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5 Surprising Ways a Restaurant's Survival Affects Your Town

Experts fear struggling eateries may lead to more local issues, which is why it's so important to support them.

The U.S. economy has cratered as a result of the shelter in place guidelines that have come with the coronavirus outbreak, though no set of businesses have been more negatively affected than restaurants. As a result, a new report suggests that the survival rate for many city's dining establishments will have a direct impact on how cities and towns themselves bounce back from the lockdown.

The restaurant industry not only employs up to 15 million citizens, the vast majority of which are now unemployed, but it also provides a vital cog in an urban economic network. We all miss and rely on the joy of going out to dinner at your favorite restaurant—the loud and joyous energy in the air.

Restaurants play a critical role in our lives and in the U.S. economy. Here are just a few surprising things in your local city or town that will be directly impacted by the survival of your favorite, beloved restaurants and bars.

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The local economy may weaken.

Waiter taking card as customer pays the bill.

According to the Bureau of Labor Statistics, there were over 70o,000 non-farm-related jobs lost in the U.S. in March. Of that, nearly 60 percent came from the food services and bar industry. This means less taxable income for municipalities, but more importantly, less cash being spent for other goods and services about town as people become more conservative with their spending.

Related: 7 Popular Regional Restaurants You May Never See Again

Local farms may run low on demand.

Sustainable farming outside

Alice Waters is the famous Berkely-based chef who truly pioneered the preparation and serving of locally procured food at her seminal restaurant Chez Panisse. As a result, most great restaurants rely on local farms for their organically grown swiss chard and grass-fed pork people show up—and shell out—to eat. Well, guess who isn't moving their product when the restaurants are closed? Local farms need restaurants in order to thrive and survive.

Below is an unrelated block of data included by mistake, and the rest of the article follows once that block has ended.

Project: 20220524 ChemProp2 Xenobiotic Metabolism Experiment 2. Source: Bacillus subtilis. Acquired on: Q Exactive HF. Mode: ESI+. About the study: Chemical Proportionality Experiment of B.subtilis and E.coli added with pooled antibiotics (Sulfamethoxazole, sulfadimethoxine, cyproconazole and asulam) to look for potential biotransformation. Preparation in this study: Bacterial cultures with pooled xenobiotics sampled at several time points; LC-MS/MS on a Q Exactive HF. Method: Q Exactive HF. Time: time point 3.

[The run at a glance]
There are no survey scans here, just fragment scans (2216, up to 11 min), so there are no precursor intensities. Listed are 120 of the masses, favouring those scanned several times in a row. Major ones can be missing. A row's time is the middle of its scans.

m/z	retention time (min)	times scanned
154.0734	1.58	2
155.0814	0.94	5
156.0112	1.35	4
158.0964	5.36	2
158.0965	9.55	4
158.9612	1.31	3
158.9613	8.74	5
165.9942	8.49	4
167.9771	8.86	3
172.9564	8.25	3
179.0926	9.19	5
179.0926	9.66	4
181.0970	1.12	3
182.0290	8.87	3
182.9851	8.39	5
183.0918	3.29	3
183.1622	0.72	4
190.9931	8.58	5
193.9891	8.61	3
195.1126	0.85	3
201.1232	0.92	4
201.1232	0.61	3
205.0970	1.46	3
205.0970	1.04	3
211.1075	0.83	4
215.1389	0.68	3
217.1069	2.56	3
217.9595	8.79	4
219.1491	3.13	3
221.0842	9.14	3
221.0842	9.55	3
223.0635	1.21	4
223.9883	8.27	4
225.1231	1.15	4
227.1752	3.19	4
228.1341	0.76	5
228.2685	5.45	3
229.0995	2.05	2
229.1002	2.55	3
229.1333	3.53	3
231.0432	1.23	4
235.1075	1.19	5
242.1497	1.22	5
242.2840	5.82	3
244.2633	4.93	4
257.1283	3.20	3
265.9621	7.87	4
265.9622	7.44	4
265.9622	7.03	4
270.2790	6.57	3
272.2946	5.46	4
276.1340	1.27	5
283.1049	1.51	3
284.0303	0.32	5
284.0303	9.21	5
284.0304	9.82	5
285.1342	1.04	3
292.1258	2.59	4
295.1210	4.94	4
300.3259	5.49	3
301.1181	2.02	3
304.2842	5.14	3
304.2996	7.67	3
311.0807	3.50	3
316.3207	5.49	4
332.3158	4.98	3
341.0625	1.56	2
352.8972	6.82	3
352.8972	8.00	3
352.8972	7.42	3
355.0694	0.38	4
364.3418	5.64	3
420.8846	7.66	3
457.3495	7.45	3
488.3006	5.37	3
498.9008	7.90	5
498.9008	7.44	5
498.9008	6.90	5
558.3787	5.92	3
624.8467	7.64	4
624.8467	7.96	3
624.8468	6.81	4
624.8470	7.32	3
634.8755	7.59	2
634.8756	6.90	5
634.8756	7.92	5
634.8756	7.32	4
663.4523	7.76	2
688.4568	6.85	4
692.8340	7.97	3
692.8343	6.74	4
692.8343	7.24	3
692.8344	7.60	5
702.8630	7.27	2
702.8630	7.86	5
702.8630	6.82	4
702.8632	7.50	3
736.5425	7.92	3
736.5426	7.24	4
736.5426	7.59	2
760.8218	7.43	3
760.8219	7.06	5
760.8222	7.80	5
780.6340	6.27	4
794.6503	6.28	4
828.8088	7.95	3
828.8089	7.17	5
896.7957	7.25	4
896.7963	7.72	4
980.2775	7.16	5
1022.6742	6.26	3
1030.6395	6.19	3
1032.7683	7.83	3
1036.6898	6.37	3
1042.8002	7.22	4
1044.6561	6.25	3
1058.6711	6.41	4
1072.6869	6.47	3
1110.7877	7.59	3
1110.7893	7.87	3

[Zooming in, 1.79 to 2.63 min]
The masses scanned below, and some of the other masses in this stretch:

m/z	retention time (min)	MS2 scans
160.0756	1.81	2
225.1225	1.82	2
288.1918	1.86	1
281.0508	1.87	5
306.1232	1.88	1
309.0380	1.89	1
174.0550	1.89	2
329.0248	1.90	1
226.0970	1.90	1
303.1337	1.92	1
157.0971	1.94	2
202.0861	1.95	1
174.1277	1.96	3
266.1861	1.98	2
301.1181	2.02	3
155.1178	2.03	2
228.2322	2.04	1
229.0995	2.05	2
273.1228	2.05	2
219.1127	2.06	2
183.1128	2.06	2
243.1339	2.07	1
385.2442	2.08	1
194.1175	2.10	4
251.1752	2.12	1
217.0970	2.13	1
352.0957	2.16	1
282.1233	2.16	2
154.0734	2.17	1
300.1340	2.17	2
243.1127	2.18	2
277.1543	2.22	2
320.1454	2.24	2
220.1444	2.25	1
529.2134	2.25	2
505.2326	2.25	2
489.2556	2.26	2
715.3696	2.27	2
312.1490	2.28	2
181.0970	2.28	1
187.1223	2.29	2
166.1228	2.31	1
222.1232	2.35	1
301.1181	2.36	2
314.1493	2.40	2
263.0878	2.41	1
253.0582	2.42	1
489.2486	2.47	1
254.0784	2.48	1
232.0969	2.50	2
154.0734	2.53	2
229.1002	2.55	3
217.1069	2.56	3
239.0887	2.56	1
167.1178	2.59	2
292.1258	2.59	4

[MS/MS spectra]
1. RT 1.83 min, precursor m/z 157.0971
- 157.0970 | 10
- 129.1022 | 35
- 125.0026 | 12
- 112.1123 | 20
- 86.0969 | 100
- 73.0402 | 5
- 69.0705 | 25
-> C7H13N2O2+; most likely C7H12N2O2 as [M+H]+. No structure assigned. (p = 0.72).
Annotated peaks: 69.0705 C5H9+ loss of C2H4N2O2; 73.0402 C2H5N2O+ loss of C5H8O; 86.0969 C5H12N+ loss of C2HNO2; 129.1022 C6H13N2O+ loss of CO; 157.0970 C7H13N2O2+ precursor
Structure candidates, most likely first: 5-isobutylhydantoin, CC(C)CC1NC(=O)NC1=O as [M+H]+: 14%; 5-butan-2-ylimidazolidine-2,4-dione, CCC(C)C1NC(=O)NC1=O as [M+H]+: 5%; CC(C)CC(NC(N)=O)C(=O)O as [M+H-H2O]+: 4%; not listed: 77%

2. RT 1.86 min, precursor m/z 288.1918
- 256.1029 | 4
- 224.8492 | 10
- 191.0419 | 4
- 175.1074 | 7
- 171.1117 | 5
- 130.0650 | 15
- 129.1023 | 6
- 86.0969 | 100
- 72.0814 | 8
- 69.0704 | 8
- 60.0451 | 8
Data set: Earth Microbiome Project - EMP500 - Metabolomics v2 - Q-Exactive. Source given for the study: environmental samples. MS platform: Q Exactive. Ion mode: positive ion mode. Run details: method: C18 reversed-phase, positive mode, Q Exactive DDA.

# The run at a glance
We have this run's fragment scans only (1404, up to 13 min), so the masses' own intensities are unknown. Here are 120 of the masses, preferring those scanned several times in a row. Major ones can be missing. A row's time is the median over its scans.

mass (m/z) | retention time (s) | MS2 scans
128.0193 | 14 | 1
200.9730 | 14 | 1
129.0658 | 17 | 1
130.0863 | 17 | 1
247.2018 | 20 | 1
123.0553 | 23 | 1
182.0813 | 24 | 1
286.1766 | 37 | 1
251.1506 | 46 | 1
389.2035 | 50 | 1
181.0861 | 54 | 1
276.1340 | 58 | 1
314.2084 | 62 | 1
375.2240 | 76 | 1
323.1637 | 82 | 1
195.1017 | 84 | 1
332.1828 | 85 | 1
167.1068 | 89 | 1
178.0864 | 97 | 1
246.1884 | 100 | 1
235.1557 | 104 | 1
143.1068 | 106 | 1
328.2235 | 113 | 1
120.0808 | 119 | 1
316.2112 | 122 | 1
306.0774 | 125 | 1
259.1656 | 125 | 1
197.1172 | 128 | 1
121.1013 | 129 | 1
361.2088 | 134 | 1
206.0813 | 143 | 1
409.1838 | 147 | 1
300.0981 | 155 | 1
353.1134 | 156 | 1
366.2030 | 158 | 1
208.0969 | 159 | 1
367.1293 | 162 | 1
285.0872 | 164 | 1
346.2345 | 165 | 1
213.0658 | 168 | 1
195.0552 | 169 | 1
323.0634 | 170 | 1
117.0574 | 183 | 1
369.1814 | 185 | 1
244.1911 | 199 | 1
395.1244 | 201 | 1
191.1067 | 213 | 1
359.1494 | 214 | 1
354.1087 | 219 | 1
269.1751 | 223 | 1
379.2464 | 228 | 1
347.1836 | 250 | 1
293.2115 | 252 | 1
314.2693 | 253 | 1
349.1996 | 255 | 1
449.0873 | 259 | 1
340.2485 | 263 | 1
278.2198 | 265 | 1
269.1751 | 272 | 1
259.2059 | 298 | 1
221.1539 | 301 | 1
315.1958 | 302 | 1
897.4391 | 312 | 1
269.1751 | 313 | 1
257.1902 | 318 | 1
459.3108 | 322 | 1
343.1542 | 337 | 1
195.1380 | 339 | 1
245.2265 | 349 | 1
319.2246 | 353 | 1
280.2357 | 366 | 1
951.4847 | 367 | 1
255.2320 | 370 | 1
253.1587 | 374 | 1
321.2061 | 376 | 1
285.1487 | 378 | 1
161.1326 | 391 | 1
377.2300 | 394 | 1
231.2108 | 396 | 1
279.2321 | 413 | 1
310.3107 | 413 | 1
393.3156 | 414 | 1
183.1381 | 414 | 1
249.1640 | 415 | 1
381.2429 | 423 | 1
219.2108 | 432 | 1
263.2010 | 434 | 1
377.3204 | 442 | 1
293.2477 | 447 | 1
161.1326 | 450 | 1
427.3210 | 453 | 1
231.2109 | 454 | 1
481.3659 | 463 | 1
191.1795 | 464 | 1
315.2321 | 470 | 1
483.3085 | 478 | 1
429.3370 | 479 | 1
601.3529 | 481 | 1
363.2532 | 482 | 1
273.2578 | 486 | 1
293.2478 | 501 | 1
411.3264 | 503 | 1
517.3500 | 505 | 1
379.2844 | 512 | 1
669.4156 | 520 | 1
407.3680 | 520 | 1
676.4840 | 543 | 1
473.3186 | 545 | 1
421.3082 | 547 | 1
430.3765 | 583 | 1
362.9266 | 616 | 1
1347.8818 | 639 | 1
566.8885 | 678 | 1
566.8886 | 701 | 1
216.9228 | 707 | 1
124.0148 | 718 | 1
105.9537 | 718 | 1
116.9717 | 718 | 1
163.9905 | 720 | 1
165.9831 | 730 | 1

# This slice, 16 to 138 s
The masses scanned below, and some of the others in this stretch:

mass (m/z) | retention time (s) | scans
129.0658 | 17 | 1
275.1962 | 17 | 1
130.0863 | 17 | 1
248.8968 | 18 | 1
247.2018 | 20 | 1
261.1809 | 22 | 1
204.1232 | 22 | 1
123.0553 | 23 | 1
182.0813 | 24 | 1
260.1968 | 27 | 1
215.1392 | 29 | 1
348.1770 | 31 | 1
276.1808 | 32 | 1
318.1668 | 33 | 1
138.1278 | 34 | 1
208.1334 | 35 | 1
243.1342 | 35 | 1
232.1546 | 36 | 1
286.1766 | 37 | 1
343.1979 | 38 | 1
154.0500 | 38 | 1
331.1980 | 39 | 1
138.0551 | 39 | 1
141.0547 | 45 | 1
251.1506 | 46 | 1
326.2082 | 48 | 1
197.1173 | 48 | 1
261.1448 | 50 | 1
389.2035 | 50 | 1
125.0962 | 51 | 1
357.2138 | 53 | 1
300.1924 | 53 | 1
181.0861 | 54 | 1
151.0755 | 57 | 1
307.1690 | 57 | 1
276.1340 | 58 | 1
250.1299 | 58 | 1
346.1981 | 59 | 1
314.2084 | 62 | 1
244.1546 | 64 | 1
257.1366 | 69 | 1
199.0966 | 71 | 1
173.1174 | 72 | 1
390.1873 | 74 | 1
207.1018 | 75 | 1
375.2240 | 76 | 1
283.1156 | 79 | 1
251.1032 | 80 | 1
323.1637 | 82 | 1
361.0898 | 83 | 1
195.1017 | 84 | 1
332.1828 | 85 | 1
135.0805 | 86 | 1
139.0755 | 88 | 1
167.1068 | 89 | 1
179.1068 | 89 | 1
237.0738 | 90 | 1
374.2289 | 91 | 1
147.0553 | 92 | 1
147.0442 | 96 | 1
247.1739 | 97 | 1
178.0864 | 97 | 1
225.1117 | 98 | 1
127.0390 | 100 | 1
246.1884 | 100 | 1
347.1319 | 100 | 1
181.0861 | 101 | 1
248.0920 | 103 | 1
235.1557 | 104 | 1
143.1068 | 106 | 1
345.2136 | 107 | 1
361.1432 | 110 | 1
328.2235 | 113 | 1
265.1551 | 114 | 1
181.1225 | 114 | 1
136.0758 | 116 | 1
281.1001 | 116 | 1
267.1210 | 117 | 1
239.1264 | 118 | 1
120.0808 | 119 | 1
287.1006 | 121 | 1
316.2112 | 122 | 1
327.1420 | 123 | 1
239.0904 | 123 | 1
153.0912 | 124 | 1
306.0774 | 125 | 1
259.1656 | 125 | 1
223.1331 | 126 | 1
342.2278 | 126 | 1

Your community may lose its common meeting places.


Whether its a local bar or eatery, many neighborhoods become anchors of the community and offer a sense of family that had previously been found in other institutions. Ordering delivery or takeout might bring you the food you want, but it cannot match the ambiance and energy that comes with a great dinner out with friends and family, or the camaraderie of fundraisers and events held at your favorite local hot spot or bar.

Related: Coronavirus Helped Me Eat Dinner From New York's "Most Exclusive Restaurant"

Local tourism may take a hit.

Yes, New York City has great restaurants, which is a huge draw for tourists around the world to come visit the Big Apple. And residents from small towns in Kansas, Iowa, Missouri and Nebraska all will drive hours to visit the world-famous Arthur Bryant's barbecue joint in downtown Kansas City. Without these institutions, the draw to a city or town known for its food scene may lose its luster. It's not just restaurants in the biggest cities that drive local tourism. It's great restaurants anywhere.

Tax revenue may decrease.

Restaurants and the foodservice industries are big businesses that not only keep millions of people employed, but lead to billions in sales and tax revenue. With restaurants closed and/or shutting down for good, tax revenue will also fail, which leads to less municipal services, and suddenly,  a lot more unforeseen changes in your neighborhood.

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This is why it is so crucial and important for all of us to be supporting restaurants and bars as much as we can in our local areas. Not only will we miss them if they never reopen, but the livelihood and strength of our cities and towns depend on their survival.